Originally published by DodgerBlue.com
With Major League Baseball looking to navigate their way through a 60-game season during the coronavirus (COVID-19) pandemic, it has provided players with an opportunity to opt out if they are concerned with playing.
Those who who are designated as high-risk by a team doctor have the option to sit out the 2020 season and still receive service time and salary. However, those who don’t face such circumstances and simply decide to opt out, won’t be credited for service time or receive pay.
With teams due to begin submitting their lists for respective 60-man player pools, decisions may soon come to light as has been the case with the NBA over the past week-plus.
The possibility of sitting out was something Joe Kelly mulled and would be OK with if not for feeling a sense a commitment to join his Los Angeles Dodgers teammates, via “The Bradfo Sho“:
“I’ve thought about it. My wife has joked about it, but I know she was dead-ass serious. ‘Don’t even play.’ The only reason I would play is my teammates. I feel morally right all the way up until that point until someone on my team is like, ‘Bro, I’m playing, just play. You need to play. Honor your contract. Play. We’re trying to win.’ That’s the only thing that would hold me back. Everything else, I would be fine with not playing. You know what I mean?
“It’s the same situation I was in during eighth grade. I quit baseball. I wasn’t going to play baseball in high school. Out. Played too much, worn out. The coach wore me out. Played six days a week. I skateboarded every day. I broke my arm pitching, and that’s why I stopped pitching. I fractured the growth plate in my right elbow. Pitched every tournament, anything, you name it. Played with Hank Conger, all the big leaguers at that age — 12, 13. Eighth grade I shut it down, played football and said, ‘I’m done with baseball.’ Got to high school and my friends were the ones that said, ‘Hey, Play baseball.’ So I was like, ‘Dad, I’m out. I quit. I’m done.’ He was like, ‘OK, perfect.’ I said, ‘I’m playing football,’ and he loved it because he was a football guy. He was like, ‘Yeah, yeah, yeah, yeah.’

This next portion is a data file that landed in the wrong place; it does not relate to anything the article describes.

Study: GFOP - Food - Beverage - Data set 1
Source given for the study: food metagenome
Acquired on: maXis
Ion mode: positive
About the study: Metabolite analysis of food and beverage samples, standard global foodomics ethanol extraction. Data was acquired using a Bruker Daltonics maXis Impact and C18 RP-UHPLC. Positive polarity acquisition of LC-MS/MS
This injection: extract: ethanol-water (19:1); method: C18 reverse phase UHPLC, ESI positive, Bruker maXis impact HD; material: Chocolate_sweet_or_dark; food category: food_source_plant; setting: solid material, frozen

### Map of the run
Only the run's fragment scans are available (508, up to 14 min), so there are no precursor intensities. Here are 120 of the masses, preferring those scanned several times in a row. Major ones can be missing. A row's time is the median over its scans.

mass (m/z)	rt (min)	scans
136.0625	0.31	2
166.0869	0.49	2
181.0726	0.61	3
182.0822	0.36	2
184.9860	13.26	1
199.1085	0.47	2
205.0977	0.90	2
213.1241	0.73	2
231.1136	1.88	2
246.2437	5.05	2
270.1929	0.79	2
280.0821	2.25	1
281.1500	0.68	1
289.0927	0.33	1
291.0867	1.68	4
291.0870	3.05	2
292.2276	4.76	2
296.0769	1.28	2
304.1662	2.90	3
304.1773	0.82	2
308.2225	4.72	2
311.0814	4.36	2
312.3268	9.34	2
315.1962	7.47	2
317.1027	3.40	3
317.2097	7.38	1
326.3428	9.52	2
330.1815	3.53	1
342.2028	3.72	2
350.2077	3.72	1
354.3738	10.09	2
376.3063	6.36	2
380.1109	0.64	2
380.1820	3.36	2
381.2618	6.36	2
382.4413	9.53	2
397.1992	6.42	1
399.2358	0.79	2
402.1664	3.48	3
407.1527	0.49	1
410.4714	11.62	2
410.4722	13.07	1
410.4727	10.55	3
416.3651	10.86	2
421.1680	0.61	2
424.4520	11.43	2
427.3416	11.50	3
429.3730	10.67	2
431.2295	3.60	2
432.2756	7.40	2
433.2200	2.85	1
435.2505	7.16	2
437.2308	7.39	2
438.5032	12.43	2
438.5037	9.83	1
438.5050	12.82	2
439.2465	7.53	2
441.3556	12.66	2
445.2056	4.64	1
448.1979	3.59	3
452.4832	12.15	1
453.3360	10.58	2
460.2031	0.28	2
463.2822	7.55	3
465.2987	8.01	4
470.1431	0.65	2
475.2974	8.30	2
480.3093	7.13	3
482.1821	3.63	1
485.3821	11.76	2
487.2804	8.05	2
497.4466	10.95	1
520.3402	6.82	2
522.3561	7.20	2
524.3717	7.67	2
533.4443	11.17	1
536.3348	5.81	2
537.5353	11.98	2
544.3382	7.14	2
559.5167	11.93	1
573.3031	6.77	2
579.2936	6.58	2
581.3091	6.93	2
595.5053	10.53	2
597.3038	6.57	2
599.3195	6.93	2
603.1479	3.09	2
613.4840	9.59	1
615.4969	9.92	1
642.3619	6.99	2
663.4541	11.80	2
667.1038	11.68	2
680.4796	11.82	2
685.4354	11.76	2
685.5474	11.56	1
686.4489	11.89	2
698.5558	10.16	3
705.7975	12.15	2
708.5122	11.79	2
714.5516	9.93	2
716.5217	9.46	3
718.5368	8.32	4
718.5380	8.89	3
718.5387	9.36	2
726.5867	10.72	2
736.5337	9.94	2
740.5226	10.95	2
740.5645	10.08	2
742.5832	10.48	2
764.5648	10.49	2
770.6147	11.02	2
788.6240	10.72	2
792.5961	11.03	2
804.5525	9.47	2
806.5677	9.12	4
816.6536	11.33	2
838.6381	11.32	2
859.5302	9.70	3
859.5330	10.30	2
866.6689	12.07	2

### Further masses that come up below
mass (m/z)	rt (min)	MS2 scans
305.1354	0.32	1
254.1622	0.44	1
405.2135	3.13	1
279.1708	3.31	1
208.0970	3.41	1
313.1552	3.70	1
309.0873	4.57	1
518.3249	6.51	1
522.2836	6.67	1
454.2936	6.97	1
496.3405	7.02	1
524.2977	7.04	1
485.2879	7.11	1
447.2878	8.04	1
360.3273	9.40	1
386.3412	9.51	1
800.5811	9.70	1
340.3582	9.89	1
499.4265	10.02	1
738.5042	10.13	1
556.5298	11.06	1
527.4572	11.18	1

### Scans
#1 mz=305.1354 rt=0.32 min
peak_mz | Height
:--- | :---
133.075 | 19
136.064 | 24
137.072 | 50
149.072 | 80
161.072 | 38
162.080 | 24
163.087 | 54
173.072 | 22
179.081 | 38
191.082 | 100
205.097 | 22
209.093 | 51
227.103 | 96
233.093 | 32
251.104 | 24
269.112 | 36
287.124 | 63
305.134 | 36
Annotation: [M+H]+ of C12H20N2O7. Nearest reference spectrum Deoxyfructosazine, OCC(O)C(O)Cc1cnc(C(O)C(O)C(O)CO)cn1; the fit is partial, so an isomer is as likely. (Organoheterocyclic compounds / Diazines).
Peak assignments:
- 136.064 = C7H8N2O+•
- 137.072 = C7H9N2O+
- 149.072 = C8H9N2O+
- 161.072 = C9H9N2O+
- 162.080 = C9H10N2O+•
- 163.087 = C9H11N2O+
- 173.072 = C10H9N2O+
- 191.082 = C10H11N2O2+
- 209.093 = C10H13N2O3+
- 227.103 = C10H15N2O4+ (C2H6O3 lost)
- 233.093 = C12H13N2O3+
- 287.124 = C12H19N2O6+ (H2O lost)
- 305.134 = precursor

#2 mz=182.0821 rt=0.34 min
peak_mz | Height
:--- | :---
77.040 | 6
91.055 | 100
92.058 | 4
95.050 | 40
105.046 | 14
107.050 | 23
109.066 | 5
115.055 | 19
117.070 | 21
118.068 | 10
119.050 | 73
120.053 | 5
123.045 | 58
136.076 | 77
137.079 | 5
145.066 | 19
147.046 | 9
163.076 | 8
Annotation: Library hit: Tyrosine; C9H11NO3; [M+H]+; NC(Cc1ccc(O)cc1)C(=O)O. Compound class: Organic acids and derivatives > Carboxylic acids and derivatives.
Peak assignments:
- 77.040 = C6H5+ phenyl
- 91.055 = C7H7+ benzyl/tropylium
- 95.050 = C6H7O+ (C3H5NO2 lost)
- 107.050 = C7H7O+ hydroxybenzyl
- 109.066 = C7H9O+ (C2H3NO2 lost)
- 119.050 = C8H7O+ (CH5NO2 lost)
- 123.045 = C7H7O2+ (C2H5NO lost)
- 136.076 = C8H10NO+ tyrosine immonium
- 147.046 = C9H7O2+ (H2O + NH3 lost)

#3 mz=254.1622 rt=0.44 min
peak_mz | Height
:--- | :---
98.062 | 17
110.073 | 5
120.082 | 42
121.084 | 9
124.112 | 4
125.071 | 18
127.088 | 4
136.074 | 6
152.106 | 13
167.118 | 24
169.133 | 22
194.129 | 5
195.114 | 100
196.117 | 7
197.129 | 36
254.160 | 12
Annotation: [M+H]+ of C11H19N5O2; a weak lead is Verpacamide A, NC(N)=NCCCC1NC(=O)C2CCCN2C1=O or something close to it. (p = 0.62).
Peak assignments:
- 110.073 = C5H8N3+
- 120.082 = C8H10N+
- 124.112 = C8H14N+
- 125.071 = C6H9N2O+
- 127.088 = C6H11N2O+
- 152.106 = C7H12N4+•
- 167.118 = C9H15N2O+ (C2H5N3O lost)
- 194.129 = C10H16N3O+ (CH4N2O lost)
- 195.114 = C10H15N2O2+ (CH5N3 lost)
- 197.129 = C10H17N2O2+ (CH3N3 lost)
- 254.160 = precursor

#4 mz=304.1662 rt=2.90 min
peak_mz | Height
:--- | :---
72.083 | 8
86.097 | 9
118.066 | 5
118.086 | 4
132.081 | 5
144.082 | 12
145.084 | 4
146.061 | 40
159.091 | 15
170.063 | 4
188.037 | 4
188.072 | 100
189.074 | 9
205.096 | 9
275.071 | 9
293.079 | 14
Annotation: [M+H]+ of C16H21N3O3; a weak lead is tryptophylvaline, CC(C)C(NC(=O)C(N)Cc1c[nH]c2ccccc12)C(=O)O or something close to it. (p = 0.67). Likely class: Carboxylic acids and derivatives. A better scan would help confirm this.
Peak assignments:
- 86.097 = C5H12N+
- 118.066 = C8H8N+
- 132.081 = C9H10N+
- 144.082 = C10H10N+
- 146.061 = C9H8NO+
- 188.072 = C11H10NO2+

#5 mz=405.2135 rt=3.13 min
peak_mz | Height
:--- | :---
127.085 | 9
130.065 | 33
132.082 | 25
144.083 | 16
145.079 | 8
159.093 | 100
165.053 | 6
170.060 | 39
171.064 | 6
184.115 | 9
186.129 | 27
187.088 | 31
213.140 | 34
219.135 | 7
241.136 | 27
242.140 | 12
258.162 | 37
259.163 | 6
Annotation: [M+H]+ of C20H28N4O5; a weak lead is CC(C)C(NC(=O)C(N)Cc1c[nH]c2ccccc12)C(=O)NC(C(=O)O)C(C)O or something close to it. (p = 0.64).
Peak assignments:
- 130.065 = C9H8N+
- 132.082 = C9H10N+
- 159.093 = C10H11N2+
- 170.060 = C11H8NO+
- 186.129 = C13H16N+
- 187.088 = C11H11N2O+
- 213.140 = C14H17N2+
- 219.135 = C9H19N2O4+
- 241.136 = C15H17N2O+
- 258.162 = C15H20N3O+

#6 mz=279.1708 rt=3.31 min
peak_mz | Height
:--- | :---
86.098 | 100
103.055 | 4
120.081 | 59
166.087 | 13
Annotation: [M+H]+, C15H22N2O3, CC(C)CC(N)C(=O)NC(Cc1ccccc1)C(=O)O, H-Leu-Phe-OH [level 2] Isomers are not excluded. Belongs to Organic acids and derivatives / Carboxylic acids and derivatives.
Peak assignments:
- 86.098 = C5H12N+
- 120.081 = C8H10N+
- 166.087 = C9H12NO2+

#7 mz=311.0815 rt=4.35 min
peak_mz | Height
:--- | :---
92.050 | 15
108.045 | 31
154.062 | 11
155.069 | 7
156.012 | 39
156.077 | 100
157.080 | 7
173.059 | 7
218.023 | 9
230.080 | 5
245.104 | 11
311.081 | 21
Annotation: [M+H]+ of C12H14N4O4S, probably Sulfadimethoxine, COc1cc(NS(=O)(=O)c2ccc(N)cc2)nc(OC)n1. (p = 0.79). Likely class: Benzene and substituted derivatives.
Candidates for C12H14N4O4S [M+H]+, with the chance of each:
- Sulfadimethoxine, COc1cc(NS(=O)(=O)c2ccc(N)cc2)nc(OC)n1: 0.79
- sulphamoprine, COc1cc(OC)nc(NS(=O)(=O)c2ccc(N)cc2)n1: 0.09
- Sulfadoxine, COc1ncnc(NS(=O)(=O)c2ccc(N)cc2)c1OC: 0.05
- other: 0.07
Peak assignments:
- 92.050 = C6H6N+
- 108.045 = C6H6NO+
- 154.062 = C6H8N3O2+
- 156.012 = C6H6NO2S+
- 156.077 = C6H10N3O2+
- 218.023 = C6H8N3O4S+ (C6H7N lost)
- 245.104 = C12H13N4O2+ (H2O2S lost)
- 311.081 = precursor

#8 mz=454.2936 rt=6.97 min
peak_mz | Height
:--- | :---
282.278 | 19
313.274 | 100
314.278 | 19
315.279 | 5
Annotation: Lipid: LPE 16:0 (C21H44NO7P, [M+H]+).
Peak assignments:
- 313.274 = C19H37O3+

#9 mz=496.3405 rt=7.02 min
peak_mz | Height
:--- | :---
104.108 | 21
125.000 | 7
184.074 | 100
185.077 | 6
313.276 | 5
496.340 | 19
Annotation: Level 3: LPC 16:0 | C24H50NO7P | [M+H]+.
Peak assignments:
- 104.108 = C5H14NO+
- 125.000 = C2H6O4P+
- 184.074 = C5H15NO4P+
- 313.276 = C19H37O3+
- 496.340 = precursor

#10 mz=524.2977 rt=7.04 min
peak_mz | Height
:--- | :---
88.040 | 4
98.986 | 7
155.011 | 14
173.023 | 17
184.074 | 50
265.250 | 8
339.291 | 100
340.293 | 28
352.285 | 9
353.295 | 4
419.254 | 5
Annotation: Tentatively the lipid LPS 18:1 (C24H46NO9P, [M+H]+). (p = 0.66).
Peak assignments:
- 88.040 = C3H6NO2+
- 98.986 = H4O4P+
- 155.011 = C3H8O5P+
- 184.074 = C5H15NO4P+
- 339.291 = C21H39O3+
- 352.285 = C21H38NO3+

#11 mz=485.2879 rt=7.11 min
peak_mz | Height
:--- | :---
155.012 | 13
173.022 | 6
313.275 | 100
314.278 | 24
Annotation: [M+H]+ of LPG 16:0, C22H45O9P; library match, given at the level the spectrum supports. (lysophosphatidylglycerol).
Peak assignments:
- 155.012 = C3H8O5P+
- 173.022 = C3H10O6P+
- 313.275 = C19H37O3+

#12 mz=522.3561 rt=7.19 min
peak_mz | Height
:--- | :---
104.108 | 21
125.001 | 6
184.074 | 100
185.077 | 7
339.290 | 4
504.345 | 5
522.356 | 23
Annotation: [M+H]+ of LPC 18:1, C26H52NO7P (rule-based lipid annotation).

“So when I got to high school I got convinced by my friends to play baseball again. It’s kind of weird how it comes full circle. That’s the part I’m in right now. I would be fine saying, ‘I’m not playing this year. I’m not risking it.’ You’ve got twins, got a 4-year-old. Who knows what the coronavirus entails in 50 years, what it will do to you. No one knows. So, yeah, I could easily have been like, ‘I’m doing what’s right for my family.’ And then I would get a text from D.P. or Mookie or any one of my teammates, any one of my fellow pitchers, any one of my fellow hitters, and then I would feel bad. That’s the [expletive] part about it. That was the only thing I probably couldn’t live with.”
Kelly’s sentiment largely stems from his wife recently giving birth to twins, and the couple also having a 4-year-old son.
Kelly deciding to move forward with playing is a key decision as he figures to play a significant role in their bullpen. His importance is further magnified by starting pitchers only having three weeks of Spring Training 2.0.
Andrew Friedman, Dave Roberts would support players sitting out
Dodgers president of baseball operations Andrew Friedman and manager Dave Roberts both said they want players, coaches and all staff personnel to feel completely comfortable with being part of the season.
“Honestly, this is something none of us have ever experienced. Andrew and I collectively haven’t talked to every player on the roster yet,” Roberts said. “We plan on getting on a Zoom call with these guys in the next couple days and I could get more information individually from them.
“I think it’s a day-to-day thing. Things are going to come up, people might be affected more than others, so it’s just conversations that we’ve got to take day by day.”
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